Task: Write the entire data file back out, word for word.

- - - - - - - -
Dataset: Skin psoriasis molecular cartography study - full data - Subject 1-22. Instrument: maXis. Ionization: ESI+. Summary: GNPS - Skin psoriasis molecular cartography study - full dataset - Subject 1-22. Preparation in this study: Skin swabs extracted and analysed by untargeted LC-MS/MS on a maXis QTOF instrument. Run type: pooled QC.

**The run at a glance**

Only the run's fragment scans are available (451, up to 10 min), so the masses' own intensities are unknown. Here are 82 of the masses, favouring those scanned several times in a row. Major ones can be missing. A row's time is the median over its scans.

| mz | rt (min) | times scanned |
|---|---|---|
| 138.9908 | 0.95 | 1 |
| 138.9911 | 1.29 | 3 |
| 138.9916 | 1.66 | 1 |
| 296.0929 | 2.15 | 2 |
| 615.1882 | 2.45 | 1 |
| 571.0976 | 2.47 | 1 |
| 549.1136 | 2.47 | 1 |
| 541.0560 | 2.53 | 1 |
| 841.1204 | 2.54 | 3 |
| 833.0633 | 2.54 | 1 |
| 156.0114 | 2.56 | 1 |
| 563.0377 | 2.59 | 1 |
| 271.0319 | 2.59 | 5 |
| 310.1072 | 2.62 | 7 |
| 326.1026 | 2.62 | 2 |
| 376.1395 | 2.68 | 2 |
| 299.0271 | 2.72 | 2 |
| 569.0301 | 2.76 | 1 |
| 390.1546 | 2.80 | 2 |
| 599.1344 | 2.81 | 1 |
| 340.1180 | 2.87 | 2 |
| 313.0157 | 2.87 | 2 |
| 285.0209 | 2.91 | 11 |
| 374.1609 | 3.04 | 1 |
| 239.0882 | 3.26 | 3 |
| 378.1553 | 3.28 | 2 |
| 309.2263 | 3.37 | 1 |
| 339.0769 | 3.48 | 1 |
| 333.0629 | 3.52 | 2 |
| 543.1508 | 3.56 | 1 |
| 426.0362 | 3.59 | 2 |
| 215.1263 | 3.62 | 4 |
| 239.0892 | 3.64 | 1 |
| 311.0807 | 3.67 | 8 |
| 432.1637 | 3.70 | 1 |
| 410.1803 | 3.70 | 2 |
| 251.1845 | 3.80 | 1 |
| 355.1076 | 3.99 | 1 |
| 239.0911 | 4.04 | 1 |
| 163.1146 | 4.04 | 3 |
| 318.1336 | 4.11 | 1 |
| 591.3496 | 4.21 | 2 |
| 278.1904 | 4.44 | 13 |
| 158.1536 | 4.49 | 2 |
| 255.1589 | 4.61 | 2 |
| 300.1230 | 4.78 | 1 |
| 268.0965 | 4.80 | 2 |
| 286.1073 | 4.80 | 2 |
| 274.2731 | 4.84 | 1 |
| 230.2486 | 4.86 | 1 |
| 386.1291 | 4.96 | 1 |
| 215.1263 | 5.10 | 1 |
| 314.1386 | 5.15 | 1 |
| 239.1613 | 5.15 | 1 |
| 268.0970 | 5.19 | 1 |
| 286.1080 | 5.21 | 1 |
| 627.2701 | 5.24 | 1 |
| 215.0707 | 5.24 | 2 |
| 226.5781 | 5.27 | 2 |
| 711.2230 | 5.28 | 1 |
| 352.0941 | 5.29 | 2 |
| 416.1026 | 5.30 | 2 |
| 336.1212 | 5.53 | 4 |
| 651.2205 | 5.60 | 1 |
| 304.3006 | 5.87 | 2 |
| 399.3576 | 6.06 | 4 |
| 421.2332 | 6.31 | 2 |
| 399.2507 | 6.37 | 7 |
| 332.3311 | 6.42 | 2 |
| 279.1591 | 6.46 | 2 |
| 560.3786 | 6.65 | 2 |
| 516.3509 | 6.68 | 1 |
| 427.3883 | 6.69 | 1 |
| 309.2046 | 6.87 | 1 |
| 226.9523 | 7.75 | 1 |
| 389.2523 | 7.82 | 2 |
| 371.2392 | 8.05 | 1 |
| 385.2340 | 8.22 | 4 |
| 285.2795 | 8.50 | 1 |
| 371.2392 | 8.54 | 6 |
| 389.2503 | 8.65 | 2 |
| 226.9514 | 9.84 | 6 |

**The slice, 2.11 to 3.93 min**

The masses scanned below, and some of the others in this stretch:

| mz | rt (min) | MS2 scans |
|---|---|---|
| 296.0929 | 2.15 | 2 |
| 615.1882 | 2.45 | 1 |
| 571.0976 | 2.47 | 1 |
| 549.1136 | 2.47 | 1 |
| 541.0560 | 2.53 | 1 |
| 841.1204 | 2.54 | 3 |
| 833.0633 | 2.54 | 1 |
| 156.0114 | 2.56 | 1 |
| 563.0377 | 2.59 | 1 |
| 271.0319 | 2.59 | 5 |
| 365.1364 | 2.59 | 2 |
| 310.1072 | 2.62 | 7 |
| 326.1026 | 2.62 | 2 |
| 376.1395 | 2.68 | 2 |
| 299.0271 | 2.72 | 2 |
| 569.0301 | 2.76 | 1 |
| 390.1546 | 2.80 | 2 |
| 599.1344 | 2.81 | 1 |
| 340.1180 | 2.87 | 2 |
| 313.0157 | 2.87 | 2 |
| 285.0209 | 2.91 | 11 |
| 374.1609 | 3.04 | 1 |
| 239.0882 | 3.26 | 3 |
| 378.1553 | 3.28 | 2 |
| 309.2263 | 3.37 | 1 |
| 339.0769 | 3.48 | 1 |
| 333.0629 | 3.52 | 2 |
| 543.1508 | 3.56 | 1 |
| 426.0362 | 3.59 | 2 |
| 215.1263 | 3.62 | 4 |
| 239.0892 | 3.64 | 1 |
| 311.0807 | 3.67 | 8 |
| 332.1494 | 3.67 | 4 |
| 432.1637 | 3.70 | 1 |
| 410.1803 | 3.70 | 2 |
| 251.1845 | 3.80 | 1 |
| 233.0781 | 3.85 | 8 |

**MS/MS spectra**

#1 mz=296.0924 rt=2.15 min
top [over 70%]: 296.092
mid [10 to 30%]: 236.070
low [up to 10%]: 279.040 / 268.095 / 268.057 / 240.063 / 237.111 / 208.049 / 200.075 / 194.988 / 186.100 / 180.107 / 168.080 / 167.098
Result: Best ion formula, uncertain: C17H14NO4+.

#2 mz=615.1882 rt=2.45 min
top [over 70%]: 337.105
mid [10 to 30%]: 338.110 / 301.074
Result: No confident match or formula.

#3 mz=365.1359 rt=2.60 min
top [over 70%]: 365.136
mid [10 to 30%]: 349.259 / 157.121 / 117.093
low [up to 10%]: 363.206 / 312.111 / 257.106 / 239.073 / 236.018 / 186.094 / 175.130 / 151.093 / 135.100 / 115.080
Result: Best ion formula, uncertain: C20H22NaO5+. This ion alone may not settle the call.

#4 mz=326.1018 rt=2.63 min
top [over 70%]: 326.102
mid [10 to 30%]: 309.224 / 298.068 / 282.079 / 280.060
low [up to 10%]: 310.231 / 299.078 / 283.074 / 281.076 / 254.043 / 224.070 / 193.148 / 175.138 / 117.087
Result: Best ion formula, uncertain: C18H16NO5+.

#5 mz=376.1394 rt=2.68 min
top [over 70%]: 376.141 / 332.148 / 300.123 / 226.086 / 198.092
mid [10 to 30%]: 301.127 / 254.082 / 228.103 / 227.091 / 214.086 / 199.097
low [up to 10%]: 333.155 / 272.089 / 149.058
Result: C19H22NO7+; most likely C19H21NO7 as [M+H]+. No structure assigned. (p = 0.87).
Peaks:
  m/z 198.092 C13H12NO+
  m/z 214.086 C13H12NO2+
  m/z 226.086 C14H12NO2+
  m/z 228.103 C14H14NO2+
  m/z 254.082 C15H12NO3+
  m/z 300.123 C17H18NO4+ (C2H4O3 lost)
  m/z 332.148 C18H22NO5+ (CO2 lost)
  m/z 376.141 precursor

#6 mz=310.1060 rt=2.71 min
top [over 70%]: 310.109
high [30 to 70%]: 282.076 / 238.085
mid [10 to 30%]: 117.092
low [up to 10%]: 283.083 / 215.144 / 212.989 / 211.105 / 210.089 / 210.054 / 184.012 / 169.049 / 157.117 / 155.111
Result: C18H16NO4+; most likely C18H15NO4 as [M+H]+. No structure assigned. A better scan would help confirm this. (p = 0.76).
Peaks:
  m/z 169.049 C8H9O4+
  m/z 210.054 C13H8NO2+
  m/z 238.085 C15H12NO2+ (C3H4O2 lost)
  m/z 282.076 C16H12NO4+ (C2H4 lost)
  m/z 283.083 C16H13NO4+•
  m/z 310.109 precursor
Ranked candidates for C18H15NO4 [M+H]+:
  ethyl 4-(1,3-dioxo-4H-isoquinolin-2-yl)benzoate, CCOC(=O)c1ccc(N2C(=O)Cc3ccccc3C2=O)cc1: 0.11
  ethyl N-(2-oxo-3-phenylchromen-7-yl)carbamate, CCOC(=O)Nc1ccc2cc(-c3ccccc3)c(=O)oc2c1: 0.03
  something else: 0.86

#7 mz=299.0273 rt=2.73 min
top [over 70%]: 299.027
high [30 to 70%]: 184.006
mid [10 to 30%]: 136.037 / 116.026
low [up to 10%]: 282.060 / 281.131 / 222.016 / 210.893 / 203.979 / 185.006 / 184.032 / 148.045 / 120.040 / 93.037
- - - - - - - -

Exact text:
Dataset: Skin psoriasis molecular cartography study - full data - Subject 1-22. Instrument: maXis. Ionization: ESI+. Summary: GNPS - Skin psoriasis molecular cartography study - full dataset - Subject 1-22. Preparation in this study: Skin swabs extracted and analysed by untargeted LC-MS/MS on a maXis QTOF instrument. Run type: pooled QC.

**The run at a glance**

Only the run's fragment scans are available (451, up to 10 min), so the masses' own intensities are unknown. Here are 82 of the masses, favouring those scanned several times in a row. Major ones can be missing. A row's time is the median over its scans.

| mz | rt (min) | times scanned |
|---|---|---|
| 138.9908 | 0.95 | 1 |
| 138.9911 | 1.29 | 3 |
| 138.9916 | 1.66 | 1 |
| 296.0929 | 2.15 | 2 |
| 615.1882 | 2.45 | 1 |
| 571.0976 | 2.47 | 1 |
| 549.1136 | 2.47 | 1 |
| 541.0560 | 2.53 | 1 |
| 841.1204 | 2.54 | 3 |
| 833.0633 | 2.54 | 1 |
| 156.0114 | 2.56 | 1 |
| 563.0377 | 2.59 | 1 |
| 271.0319 | 2.59 | 5 |
| 310.1072 | 2.62 | 7 |
| 326.1026 | 2.62 | 2 |
| 376.1395 | 2.68 | 2 |
| 299.0271 | 2.72 | 2 |
| 569.0301 | 2.76 | 1 |
| 390.1546 | 2.80 | 2 |
| 599.1344 | 2.81 | 1 |
| 340.1180 | 2.87 | 2 |
| 313.0157 | 2.87 | 2 |
| 285.0209 | 2.91 | 11 |
| 374.1609 | 3.04 | 1 |
| 239.0882 | 3.26 | 3 |
| 378.1553 | 3.28 | 2 |
| 309.2263 | 3.37 | 1 |
| 339.0769 | 3.48 | 1 |
| 333.0629 | 3.52 | 2 |
| 543.1508 | 3.56 | 1 |
| 426.0362 | 3.59 | 2 |
| 215.1263 | 3.62 | 4 |
| 239.0892 | 3.64 | 1 |
| 311.0807 | 3.67 | 8 |
| 432.1637 | 3.70 | 1 |
| 410.1803 | 3.70 | 2 |
| 251.1845 | 3.80 | 1 |
| 355.1076 | 3.99 | 1 |
| 239.0911 | 4.04 | 1 |
| 163.1146 | 4.04 | 3 |
| 318.1336 | 4.11 | 1 |
| 591.3496 | 4.21 | 2 |
| 278.1904 | 4.44 | 13 |
| 158.1536 | 4.49 | 2 |
| 255.1589 | 4.61 | 2 |
| 300.1230 | 4.78 | 1 |
| 268.0965 | 4.80 | 2 |
| 286.1073 | 4.80 | 2 |
| 274.2731 | 4.84 | 1 |
| 230.2486 | 4.86 | 1 |
| 386.1291 | 4.96 | 1 |
| 215.1263 | 5.10 | 1 |
| 314.1386 | 5.15 | 1 |
| 239.1613 | 5.15 | 1 |
| 268.0970 | 5.19 | 1 |
| 286.1080 | 5.21 | 1 |
| 627.2701 | 5.24 | 1 |
| 215.0707 | 5.24 | 2 |
| 226.5781 | 5.27 | 2 |
| 711.2230 | 5.28 | 1 |
| 352.0941 | 5.29 | 2 |
| 416.1026 | 5.30 | 2 |
| 336.1212 | 5.53 | 4 |
| 651.2205 | 5.60 | 1 |
| 304.3006 | 5.87 | 2 |
| 399.3576 | 6.06 | 4 |
| 421.2332 | 6.31 | 2 |
| 399.2507 | 6.37 | 7 |
| 332.3311 | 6.42 | 2 |
| 279.1591 | 6.46 | 2 |
| 560.3786 | 6.65 | 2 |
| 516.3509 | 6.68 | 1 |
| 427.3883 | 6.69 | 1 |
| 309.2046 | 6.87 | 1 |
| 226.9523 | 7.75 | 1 |
| 389.2523 | 7.82 | 2 |
| 371.2392 | 8.05 | 1 |
| 385.2340 | 8.22 | 4 |
| 285.2795 | 8.50 | 1 |
| 371.2392 | 8.54 | 6 |
| 389.2503 | 8.65 | 2 |
| 226.9514 | 9.84 | 6 |

**The slice, 2.11 to 3.93 min**

The masses scanned below, and some of the others in this stretch:

| mz | rt (min) | MS2 scans |
|---|---|---|
| 296.0929 | 2.15 | 2 |
| 615.1882 | 2.45 | 1 |
| 571.0976 | 2.47 | 1 |
| 549.1136 | 2.47 | 1 |
| 541.0560 | 2.53 | 1 |
| 841.1204 | 2.54 | 3 |
| 833.0633 | 2.54 | 1 |
| 156.0114 | 2.56 | 1 |
| 563.0377 | 2.59 | 1 |
| 271.0319 | 2.59 | 5 |
| 365.1364 | 2.59 | 2 |
| 310.1072 | 2.62 | 7 |
| 326.1026 | 2.62 | 2 |
| 376.1395 | 2.68 | 2 |
| 299.0271 | 2.72 | 2 |
| 569.0301 | 2.76 | 1 |
| 390.1546 | 2.80 | 2 |
| 599.1344 | 2.81 | 1 |
| 340.1180 | 2.87 | 2 |
| 313.0157 | 2.87 | 2 |
| 285.0209 | 2.91 | 11 |
| 374.1609 | 3.04 | 1 |
| 239.0882 | 3.26 | 3 |
| 378.1553 | 3.28 | 2 |
| 309.2263 | 3.37 | 1 |
| 339.0769 | 3.48 | 1 |
| 333.0629 | 3.52 | 2 |
| 543.1508 | 3.56 | 1 |
| 426.0362 | 3.59 | 2 |
| 215.1263 | 3.62 | 4 |
| 239.0892 | 3.64 | 1 |
| 311.0807 | 3.67 | 8 |
| 332.1494 | 3.67 | 4 |
| 432.1637 | 3.70 | 1 |
| 410.1803 | 3.70 | 2 |
| 251.1845 | 3.80 | 1 |
| 233.0781 | 3.85 | 8 |

**MS/MS spectra**

#1 mz=296.0924 rt=2.15 min
top [over 70%]: 296.092
mid [10 to 30%]: 236.070
low [up to 10%]: 279.040 / 268.095 / 268.057 / 240.063 / 237.111 / 208.049 / 200.075 / 194.988 / 186.100 / 180.107 / 168.080 / 167.098
Result: Best ion formula, uncertain: C17H14NO4+.

#2 mz=615.1882 rt=2.45 min
top [over 70%]: 337.105
mid [10 to 30%]: 338.110 / 301.074
Result: No confident match or formula.

#3 mz=365.1359 rt=2.60 min
top [over 70%]: 365.136
mid [10 to 30%]: 349.259 / 157.121 / 117.093
low [up to 10%]: 363.206 / 312.111 / 257.106 / 239.073 / 236.018 / 186.094 / 175.130 / 151.093 / 135.100 / 115.080
Result: Best ion formula, uncertain: C20H22NaO5+. This ion alone may not settle the call.

#4 mz=326.1018 rt=2.63 min
top [over 70%]: 326.102
mid [10 to 30%]: 309.224 / 298.068 / 282.079 / 280.060
low [up to 10%]: 310.231 / 299.078 / 283.074 / 281.076 / 254.043 / 224.070 / 193.148 / 175.138 / 117.087
Result: Best ion formula, uncertain: C18H16NO5+.

#5 mz=376.1394 rt=2.68 min
top [over 70%]: 376.141 / 332.148 / 300.123 / 226.086 / 198.092
mid [10 to 30%]: 301.127 / 254.082 / 228.103 / 227.091 / 214.086 / 199.097
low [up to 10%]: 333.155 / 272.089 / 149.058
Result: C19H22NO7+; most likely C19H21NO7 as [M+H]+. No structure assigned. (p = 0.87).
Peaks:
  m/z 198.092 C13H12NO+
  m/z 214.086 C13H12NO2+
  m/z 226.086 C14H12NO2+
  m/z 228.103 C14H14NO2+
  m/z 254.082 C15H12NO3+
  m/z 300.123 C17H18NO4+ (C2H4O3 lost)
  m/z 332.148 C18H22NO5+ (CO2 lost)
  m/z 376.141 precursor

#6 mz=310.1060 rt=2.71 min
top [over 70%]: 310.109
high [30 to 70%]: 282.076 / 238.085
mid [10 to 30%]: 117.092
low [up to 10%]: 283.083 / 215.144 / 212.989 / 211.105 / 210.089 / 210.054 / 184.012 / 169.049 / 157.117 / 155.111
Result: C18H16NO4+; most likely C18H15NO4 as [M+H]+. No structure assigned. A better scan would help confirm this. (p = 0.76).
Peaks:
  m/z 169.049 C8H9O4+
  m/z 210.054 C13H8NO2+
  m/z 238.085 C15H12NO2+ (C3H4O2 lost)
  m/z 282.076 C16H12NO4+ (C2H4 lost)
  m/z 283.083 C16H13NO4+•
  m/z 310.109 precursor
Ranked candidates for C18H15NO4 [M+H]+:
  ethyl 4-(1,3-dioxo-4H-isoquinolin-2-yl)benzoate, CCOC(=O)c1ccc(N2C(=O)Cc3ccccc3C2=O)cc1: 0.11
  ethyl N-(2-oxo-3-phenylchromen-7-yl)carbamate, CCOC(=O)Nc1ccc2cc(-c3ccccc3)c(=O)oc2c1: 0.03
  something else: 0.86

#7 mz=299.0273 rt=2.73 min
top [over 70%]: 299.027
high [30 to 70%]: 184.006
mid [10 to 30%]: 136.037 / 116.026
low [up to 10%]: 282.060 / 281.131 / 222.016 / 210.893 / 203.979 / 185.006 / 184.032 / 148.045 / 120.040 / 93.037